Are Vietnamese Accounting Academics and Practitioners Ready for International Financial Reporting Standards (IFRS)?

Are Vietnamese Accounting Academics and Practitioners Ready for International Financial Reporting Standards (IFRS)?

Duc Hong Thi Phan (RMIT Vietnam, Vietnam), Mahesh Joshi (RMIT University, Australia) and Bruno Mascitelli (Swinburne University, Australia)
DOI: 10.4018/978-1-4666-9876-5.ch002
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The purpose of this chapter is twofold. First, it reports the findings of a survey on the perception of Vietnamese accountants regarding the benefits and disadvantages of International Financial Reporting Standards (IFRS) as well as the potential costs and challenges of IFRS implementation. Second, it examines the differences in the perceptions of accounting academics and practitioners pertaining to IFRS adoption in Vietnam. Perceptions of Vietnamese accountants and academics were obtained and analysed from 3,000 mailing survey questionnaires across Vietnam in 2012. A total of 728 usable responses were received producing an effective response rate of 24 per cent. The respondents perceived that credibility and comparability are the most perceived benefits of IFRS reporting. Over-complexity and time-consumption are the most perceived disadvantages of IFRS reporting. Although IFRS reporting was perceived as being costly and challenging, surprisingly, the respondents were optimistic on the long-term benefits and two-thirds of the respondents showed their willingness to adopt IFRS.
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The motivation for this paper is in large part due to the recent debate among academics, accounting firms, professional bodies, government authorities on International Financial Reporting Standards (IFRS). More specifically on whether IFRS should be the global accounting standards and why and how developing countries should adopt IFRS to gain benefits from these quality accounting standards. Arguments in favour of IFRS adoption mostly focus on the effects of capital markets and investors. Scholars point out that IFRS are more capital market oriented and, hence, more relevant to investors as well as more comprehensive, especially with respect to disclosure, than most local accounting standards (Daske et al. 2013). The comparability, credibility, and positive capital market effects of IFRS adoption to capital market participants are not disputed, but the relevance of IFRS to different countries with different institutional and legal environments is less convincing. It is questionable if emerging economies can experience positive capital market effects as their capital markets are at an early stage of development and have not yet received effective enforcement mechanisms. The literature of factors that could influence the application of IFRS by emerging and transition economies is under researched. By way of example, recent studies by the Vietnam Association of Certified Public Accountants (VACPA) and the Confederation of Asian and Pacific Accountants (CAPA) call for more research in this area and specifically for Vietnam (VACPA & CAPA 2012). In the present paper, we address this research gap by providing the perception based evidence from the accounting academics and practitioners of Vietnam as an example of developing countries not yet adopted IFRS. More specifically, this study answers the following research questions:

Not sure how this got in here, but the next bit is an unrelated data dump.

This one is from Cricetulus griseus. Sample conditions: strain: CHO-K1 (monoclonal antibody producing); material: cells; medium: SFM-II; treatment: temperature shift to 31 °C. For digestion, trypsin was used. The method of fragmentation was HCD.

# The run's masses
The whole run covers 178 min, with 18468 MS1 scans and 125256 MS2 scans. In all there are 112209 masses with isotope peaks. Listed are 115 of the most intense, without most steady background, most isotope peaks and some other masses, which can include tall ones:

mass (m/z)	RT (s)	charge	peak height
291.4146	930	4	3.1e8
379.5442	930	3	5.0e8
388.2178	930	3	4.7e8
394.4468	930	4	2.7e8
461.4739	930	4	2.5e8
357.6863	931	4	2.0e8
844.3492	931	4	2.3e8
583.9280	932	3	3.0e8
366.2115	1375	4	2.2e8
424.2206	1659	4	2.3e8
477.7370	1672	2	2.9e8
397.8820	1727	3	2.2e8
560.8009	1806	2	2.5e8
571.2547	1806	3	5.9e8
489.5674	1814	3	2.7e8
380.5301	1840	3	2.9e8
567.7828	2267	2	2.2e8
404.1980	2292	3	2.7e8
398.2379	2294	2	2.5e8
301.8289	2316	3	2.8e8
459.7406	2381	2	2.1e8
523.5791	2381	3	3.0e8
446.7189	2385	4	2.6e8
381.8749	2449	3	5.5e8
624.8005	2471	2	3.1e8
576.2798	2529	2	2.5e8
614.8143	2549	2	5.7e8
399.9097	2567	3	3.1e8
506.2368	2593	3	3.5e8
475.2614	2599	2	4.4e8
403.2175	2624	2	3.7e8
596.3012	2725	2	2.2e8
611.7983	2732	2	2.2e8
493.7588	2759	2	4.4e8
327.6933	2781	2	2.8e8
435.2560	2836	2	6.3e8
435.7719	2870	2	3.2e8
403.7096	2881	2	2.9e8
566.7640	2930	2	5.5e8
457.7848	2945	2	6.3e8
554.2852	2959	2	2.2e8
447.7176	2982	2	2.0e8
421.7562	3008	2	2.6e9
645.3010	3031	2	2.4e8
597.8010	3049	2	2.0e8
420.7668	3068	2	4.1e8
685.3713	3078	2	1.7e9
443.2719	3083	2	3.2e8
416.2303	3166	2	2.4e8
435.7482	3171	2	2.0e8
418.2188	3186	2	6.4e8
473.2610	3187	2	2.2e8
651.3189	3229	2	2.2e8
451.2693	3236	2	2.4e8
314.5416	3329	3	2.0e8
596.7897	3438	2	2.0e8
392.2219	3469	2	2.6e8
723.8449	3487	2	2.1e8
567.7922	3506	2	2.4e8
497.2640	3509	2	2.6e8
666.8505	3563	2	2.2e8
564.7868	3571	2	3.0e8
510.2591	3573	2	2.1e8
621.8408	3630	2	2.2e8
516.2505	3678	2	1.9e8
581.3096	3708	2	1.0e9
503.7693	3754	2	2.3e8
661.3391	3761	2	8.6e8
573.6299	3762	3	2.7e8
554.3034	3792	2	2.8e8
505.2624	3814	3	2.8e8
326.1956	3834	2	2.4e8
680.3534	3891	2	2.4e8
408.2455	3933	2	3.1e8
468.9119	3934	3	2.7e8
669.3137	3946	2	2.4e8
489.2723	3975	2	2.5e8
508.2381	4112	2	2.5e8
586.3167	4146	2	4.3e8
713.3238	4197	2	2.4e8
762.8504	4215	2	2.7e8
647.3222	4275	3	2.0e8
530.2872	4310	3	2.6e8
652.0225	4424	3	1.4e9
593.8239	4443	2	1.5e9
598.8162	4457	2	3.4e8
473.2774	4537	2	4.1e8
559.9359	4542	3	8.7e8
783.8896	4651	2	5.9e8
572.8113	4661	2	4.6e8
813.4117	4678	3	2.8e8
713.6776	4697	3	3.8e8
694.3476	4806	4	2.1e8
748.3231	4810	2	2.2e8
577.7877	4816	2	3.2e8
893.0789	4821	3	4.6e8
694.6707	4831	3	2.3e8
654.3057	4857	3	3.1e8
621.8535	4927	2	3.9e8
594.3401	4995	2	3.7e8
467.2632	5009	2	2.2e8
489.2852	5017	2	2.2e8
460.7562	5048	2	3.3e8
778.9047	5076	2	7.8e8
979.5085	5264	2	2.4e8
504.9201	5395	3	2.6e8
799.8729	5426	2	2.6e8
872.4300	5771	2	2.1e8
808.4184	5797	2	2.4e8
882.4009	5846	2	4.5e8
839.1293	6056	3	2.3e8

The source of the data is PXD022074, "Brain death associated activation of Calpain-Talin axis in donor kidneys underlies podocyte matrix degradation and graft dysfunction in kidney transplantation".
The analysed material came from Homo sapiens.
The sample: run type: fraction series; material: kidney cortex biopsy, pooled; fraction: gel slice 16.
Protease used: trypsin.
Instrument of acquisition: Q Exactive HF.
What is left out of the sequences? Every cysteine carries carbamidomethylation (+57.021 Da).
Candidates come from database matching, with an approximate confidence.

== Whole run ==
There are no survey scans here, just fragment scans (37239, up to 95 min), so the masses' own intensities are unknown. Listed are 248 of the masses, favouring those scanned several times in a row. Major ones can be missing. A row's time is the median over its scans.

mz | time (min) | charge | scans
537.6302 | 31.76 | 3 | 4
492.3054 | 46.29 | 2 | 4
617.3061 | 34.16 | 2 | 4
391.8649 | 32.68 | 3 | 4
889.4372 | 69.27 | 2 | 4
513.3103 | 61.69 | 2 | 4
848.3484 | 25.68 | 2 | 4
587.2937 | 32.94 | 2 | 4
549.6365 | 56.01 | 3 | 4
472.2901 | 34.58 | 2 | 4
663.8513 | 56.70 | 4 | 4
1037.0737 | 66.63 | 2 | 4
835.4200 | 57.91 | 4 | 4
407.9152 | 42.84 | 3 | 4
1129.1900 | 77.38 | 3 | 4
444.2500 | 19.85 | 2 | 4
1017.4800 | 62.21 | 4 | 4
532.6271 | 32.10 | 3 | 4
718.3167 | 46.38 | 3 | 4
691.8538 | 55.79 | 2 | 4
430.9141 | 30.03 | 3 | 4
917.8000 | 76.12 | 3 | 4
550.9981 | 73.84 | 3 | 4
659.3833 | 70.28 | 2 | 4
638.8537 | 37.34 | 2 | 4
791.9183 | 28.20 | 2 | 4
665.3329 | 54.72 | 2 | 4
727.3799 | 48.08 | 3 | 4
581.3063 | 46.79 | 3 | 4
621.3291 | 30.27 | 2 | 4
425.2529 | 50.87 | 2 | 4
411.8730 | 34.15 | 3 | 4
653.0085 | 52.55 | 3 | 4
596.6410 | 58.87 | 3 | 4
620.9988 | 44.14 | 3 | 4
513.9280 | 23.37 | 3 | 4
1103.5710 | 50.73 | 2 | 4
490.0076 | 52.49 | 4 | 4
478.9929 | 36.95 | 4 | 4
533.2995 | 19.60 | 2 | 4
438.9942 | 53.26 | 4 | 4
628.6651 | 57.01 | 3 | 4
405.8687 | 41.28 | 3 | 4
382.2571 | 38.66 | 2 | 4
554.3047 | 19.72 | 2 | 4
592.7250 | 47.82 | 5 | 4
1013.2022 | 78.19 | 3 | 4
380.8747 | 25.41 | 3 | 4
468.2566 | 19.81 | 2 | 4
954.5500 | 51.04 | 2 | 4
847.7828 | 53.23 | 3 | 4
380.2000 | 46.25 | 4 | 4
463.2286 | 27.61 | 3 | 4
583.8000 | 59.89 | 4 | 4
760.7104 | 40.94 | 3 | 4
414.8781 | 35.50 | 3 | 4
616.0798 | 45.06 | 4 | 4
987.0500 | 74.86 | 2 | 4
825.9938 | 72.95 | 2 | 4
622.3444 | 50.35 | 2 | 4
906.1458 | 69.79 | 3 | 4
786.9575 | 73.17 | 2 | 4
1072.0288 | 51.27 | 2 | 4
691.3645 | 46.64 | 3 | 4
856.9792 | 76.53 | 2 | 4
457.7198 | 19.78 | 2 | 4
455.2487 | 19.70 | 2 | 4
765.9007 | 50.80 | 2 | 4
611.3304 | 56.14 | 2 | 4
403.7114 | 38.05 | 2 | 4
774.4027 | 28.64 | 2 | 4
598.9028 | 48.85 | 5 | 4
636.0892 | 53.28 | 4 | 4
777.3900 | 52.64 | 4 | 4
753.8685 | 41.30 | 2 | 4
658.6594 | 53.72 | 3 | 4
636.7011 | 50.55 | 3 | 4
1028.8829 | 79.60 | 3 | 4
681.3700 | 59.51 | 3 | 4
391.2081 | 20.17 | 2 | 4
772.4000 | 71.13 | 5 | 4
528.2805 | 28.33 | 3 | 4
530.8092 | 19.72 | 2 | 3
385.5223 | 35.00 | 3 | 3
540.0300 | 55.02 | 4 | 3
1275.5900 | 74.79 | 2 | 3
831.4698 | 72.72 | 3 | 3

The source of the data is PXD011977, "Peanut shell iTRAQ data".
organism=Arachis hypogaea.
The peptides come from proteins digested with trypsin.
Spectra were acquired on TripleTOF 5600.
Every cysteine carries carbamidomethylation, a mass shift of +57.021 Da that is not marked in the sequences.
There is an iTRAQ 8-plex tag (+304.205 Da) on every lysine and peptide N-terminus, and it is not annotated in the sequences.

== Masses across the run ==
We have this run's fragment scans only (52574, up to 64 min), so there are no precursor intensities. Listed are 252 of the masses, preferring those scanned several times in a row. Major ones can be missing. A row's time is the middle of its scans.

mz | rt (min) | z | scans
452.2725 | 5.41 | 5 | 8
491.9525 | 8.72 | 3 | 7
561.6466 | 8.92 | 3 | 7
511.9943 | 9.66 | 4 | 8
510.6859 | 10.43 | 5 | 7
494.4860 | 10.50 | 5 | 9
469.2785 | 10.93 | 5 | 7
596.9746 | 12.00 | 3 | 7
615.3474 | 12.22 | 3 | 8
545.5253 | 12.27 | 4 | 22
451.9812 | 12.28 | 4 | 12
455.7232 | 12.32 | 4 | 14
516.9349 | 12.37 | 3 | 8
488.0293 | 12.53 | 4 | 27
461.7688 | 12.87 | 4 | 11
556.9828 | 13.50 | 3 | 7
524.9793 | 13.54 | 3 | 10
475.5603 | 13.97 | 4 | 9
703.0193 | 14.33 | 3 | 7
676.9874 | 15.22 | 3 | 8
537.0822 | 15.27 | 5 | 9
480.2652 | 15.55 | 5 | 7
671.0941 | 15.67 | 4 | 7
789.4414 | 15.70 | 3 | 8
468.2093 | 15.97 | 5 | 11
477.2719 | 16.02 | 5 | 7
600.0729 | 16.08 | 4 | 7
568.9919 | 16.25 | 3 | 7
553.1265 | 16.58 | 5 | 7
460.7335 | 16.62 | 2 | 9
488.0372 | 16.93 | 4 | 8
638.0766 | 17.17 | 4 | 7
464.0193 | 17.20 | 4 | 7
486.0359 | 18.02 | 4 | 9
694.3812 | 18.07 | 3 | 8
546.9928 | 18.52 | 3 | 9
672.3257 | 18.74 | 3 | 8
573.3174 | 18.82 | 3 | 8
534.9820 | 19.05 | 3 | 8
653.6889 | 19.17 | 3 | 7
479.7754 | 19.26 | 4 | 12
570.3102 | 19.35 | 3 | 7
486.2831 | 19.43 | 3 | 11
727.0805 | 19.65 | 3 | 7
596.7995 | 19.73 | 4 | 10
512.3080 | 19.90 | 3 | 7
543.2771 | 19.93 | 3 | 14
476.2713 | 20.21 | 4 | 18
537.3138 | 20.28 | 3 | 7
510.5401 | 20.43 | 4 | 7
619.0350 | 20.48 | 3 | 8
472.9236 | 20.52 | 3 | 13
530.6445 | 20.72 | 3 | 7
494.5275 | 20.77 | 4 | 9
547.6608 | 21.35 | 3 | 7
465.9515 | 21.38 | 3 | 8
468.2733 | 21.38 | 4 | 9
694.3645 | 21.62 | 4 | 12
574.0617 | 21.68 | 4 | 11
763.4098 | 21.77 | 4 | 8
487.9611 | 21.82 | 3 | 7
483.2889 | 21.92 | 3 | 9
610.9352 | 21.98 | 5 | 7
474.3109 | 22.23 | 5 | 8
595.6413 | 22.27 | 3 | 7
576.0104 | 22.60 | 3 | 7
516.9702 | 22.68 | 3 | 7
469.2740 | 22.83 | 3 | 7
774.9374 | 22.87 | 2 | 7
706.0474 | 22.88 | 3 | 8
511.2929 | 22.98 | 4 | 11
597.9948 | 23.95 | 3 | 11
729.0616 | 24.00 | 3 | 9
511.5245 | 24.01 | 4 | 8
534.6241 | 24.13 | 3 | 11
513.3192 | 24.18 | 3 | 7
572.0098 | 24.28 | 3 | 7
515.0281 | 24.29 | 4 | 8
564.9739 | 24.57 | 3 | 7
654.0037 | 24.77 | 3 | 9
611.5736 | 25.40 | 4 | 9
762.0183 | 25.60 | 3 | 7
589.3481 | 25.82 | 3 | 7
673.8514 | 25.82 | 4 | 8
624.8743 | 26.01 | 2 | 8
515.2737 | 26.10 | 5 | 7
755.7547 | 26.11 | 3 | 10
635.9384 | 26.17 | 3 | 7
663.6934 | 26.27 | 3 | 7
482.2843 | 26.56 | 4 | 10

• RQ1: What are the perceived benefits of IFRS adoption in Vietnam?

  • RQ2: What are the perceived disadvantages of IFRS adoption in Vietnam?

  • RQ3: What are the challenges of IFRS adoption in Vietnam?

  • RQ4: How willing are Vietnamese accountants to adopt IFRS?

  • RQ5: Do accounting academics and practitioners have different perspectives regarding IFRS adoption?

The paper adds to the existing literature in several ways. Firstly, this study is one of a few, if not the first, comprehensive study to examine the perception of Vietnamese accountants on the advantages, disadvantages, costs and challenges of IFRS adoption in Vietnam. Recent trends in international accounting research seem to focus on key economies such as member states of the European Union. There are few studies about emerging economies and Vietnam has received limited scholarly coverage in these studies. The case of Vietnam, as a representative of developing countries, may be useful for the IASB in the process of improving global convergence of national accounting standards and IFRS.

The remainder of the paper is organised as follows. Section 2 describes the regulatory environment for financial reporting practices in Vietnam. Section 3 reviews the previous literature regarding IFRS adoption. Section 4 outlines the data collection and research methodology. Results of the study are discussed in Section 5. Finally, the conclusion and implication of the study are presented in Section 6.


The Financial Reporting Environment In Vietnam

Accounting has a long history in Vietnam but the accounting profession was only established in the early 1990s. In particular, the Ministry of Finance of Vietnam (MoF) founded the first two accounting and auditing firms (VACO and AASC) as late as 1991. In 1994, the MoF held the first exam for Vietnamese Certified Public Accountants certificates (Vietnamese CPA). In the same year, the Degree on Independent Auditing was approved by the government. However, over the past two decades, the accountancy profession has grown quickly. As of 31 December 2013, there were over 2,500 Vietnamese CPA members. In many ways, the accountancy profession in Vietnam has contributed to the economic development of Vietnam in general.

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